Nova Scotia

Window closing for Nova Scotians to have their say on opening adoption records

Nova Scotia is the last province with closed adoption records. The government says an online survey, along with feedback collected at several public meetings, will help it decide if it's time to update its legislation.

Deadline to complete online survey is Jan. 3

Michael Slayter has been fighting for adoption records to be open for decades. (Patrick Callaghan/CBC)

Friday is the last day Nova Scotians can have their say on whether the province should follow the rest of Canada and open up adoption records.

The province says the online survey, along with feedback collected at several public meetings, will help it decide if it's time to update its legislation.

Nova Scotia is the last province with closed adoption records. That means a birth parent or adult who was adopted as a child cannot receive information without consent of the other party.

P.E.I. is in the process of opening its adoption records.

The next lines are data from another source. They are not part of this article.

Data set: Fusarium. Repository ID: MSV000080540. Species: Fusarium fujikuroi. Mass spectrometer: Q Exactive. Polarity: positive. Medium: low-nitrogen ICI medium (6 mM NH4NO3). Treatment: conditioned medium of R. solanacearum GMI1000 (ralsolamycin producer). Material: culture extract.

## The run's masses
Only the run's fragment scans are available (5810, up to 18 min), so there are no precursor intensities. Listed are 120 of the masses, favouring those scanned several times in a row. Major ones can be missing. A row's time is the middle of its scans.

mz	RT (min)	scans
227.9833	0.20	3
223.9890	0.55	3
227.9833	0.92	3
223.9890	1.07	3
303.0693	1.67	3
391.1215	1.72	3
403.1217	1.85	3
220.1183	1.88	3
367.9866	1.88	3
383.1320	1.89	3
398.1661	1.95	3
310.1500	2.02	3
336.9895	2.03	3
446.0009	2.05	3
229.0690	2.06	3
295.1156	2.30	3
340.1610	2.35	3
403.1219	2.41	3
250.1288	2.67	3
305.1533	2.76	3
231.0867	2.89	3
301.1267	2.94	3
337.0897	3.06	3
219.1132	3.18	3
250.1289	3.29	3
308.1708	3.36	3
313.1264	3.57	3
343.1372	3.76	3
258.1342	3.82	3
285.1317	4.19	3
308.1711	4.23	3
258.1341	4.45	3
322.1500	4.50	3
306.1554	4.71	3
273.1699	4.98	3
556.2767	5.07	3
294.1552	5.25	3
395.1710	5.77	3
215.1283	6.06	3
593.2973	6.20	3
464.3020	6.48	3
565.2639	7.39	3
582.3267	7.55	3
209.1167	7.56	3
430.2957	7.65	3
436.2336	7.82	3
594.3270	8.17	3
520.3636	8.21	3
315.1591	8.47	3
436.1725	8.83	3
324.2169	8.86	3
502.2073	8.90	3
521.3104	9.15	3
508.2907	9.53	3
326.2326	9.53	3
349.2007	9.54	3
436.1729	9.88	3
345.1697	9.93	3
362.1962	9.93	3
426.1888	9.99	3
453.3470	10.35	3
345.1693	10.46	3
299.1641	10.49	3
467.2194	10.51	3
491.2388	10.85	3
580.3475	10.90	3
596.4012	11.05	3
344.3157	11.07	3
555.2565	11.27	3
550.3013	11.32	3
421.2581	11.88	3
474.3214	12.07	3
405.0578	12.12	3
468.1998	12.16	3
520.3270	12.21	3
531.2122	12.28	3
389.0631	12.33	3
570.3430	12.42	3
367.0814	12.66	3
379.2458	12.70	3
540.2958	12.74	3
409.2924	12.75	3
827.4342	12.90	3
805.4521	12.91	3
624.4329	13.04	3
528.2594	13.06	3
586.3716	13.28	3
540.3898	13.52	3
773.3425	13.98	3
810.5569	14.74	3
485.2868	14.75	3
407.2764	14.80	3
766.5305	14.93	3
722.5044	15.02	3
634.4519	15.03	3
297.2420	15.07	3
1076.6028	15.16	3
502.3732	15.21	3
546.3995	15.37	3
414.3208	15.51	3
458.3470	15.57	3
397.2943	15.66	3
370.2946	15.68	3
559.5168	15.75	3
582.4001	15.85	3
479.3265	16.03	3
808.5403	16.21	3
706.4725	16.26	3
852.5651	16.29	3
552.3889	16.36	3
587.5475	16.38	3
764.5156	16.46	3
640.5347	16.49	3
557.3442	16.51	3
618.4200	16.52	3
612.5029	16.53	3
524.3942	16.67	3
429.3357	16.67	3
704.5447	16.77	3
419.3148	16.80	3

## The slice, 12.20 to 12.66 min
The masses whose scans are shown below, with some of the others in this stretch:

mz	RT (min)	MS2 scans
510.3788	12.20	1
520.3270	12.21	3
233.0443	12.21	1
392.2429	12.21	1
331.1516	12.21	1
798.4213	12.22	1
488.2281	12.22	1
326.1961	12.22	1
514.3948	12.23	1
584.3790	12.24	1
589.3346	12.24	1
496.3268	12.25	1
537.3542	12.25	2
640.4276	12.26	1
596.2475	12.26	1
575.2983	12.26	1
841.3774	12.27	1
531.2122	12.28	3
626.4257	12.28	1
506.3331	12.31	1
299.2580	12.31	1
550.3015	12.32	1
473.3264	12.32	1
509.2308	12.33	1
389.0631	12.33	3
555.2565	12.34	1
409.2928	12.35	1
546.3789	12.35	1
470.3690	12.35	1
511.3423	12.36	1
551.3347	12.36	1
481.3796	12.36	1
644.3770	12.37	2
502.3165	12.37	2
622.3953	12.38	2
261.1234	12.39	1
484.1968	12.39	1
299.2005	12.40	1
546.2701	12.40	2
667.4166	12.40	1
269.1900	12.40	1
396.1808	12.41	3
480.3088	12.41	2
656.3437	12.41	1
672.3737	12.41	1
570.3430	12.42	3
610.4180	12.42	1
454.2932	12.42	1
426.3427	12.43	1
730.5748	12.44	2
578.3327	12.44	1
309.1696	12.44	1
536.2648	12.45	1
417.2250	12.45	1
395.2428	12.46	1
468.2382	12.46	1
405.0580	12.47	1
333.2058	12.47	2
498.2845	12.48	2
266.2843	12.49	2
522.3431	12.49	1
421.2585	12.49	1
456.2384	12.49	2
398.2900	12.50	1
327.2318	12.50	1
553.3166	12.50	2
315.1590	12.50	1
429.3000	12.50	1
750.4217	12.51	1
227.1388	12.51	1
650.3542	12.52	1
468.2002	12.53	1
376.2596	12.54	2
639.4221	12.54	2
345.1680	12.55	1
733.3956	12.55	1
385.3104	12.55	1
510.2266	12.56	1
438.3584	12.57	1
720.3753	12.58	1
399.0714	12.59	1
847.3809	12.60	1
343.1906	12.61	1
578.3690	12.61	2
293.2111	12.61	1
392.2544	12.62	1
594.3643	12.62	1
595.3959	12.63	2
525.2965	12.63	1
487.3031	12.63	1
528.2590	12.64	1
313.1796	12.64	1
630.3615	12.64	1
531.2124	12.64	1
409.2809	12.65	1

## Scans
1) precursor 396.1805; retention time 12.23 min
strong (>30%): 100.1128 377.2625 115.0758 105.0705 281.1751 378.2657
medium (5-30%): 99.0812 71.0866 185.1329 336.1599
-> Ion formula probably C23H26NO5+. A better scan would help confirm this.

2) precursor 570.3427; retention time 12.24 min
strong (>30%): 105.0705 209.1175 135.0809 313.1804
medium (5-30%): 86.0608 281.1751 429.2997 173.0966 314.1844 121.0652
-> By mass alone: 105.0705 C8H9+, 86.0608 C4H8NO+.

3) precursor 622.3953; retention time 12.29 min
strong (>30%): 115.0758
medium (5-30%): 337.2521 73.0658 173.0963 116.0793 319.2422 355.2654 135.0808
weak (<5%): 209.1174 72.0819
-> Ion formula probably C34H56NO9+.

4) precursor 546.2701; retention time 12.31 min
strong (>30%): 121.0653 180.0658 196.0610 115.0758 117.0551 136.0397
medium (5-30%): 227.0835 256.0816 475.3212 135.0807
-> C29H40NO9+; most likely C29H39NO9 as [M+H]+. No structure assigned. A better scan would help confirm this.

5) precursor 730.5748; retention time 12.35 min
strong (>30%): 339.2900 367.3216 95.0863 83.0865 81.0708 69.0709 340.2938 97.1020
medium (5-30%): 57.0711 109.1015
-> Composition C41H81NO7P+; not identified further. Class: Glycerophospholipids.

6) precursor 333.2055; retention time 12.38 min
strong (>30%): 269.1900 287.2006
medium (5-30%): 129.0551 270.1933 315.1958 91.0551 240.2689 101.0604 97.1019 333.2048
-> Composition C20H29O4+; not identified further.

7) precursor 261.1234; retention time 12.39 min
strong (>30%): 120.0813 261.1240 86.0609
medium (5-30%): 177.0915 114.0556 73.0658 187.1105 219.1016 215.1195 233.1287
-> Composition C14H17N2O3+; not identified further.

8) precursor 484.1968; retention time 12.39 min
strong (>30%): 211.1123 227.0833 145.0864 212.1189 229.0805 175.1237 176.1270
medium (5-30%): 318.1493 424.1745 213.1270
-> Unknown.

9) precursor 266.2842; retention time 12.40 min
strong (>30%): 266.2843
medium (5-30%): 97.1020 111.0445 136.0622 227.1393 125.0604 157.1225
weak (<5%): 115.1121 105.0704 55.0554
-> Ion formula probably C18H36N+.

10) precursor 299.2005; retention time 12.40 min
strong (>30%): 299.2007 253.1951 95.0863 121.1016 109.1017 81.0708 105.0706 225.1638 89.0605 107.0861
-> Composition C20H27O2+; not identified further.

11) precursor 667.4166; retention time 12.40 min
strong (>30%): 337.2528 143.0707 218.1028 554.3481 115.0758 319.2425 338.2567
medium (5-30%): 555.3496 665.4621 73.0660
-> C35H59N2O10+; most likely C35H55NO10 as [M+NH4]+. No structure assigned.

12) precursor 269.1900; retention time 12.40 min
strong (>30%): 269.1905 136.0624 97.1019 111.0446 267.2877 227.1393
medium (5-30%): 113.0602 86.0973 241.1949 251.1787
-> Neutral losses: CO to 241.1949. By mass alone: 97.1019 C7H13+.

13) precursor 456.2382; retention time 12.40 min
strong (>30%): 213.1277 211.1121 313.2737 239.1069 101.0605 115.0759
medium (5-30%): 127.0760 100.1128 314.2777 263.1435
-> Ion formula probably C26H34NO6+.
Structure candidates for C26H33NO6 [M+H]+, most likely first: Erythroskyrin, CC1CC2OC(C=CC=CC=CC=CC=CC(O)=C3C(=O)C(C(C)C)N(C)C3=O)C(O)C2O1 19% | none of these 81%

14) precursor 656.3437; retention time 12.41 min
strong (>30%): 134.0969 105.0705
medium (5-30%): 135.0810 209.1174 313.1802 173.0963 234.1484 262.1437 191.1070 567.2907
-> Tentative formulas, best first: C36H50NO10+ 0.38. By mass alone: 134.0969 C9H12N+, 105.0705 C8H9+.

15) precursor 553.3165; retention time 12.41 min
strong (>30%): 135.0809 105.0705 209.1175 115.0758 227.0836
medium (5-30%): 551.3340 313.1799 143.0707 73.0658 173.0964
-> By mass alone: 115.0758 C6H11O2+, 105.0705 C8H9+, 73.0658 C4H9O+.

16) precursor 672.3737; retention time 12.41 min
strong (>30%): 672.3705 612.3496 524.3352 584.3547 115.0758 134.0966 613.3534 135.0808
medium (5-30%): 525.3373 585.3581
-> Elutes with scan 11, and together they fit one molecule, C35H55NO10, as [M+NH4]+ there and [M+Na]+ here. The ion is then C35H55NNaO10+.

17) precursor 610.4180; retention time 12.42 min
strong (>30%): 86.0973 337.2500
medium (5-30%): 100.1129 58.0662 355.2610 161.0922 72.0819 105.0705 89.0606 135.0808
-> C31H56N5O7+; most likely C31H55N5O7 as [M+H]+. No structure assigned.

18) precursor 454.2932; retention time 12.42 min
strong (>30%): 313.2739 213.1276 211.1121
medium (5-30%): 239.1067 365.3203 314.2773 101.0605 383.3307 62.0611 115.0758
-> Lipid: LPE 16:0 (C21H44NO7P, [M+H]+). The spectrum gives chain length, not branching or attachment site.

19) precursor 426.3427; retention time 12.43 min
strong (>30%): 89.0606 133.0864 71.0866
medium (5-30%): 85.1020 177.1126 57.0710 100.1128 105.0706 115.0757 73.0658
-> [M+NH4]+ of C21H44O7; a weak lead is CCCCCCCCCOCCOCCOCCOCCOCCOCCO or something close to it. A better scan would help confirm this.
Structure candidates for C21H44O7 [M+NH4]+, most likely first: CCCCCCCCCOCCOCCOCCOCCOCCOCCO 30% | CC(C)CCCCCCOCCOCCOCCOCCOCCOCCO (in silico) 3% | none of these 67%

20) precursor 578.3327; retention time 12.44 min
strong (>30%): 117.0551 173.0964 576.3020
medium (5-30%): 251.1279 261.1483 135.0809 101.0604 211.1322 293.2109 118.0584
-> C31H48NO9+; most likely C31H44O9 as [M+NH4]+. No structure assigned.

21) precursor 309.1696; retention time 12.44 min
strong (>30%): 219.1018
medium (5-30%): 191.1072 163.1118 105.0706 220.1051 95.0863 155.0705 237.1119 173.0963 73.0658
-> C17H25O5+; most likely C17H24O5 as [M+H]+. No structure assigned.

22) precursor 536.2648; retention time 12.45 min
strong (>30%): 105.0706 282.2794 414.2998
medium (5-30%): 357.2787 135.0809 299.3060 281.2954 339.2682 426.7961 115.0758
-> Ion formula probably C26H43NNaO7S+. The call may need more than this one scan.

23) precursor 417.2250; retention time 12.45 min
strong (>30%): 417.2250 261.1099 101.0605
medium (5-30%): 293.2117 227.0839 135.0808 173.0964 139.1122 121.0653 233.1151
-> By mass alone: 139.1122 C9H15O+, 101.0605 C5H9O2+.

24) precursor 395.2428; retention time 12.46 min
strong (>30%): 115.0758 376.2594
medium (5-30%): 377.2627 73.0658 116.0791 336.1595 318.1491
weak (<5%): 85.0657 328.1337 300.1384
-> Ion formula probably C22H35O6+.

For Mike Slayter, an open adoption advocate, Nova Scotia's consultations feel very familiar. He was on a government committee back in 1994 that looked into unsealing adoption records. 

"Here we are 2020 in Nova Scotia still in the dark ages," he told CBC's Maritime Noon. 

He's hopeful this time will be different. 

"It is the will of the people," he said. "It was the will of the people back in '93 and '94 and government didn't do anything about it … They have no reason not to."

'It's an essential human right'

Nova Scotia is considering a format similar to one used in other provinces where there is presumed consent to disclose identifying information while also giving both parties a veto.

The veto would expire at the time of a person's death.

But Slayter doesn't agree with having a veto because he said it could still leave people looking for answers in the dark.

He was adopted along with his twin sister and searched for five years before finding his birth parents.

"It is an essential human right for each one to have their own true identity, and this is made very clear in the U.N. charter," he said. 

Adoption records include names, dates, and in some cases, medical history. But Slayter said making records more accessible won't mean that personal information is shared with just anyone.

The Department of Community Services launched the online survey in November.

Friday is also the deadline for people to send the province feedback by mail or email.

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With files from CBC's Maritime Noon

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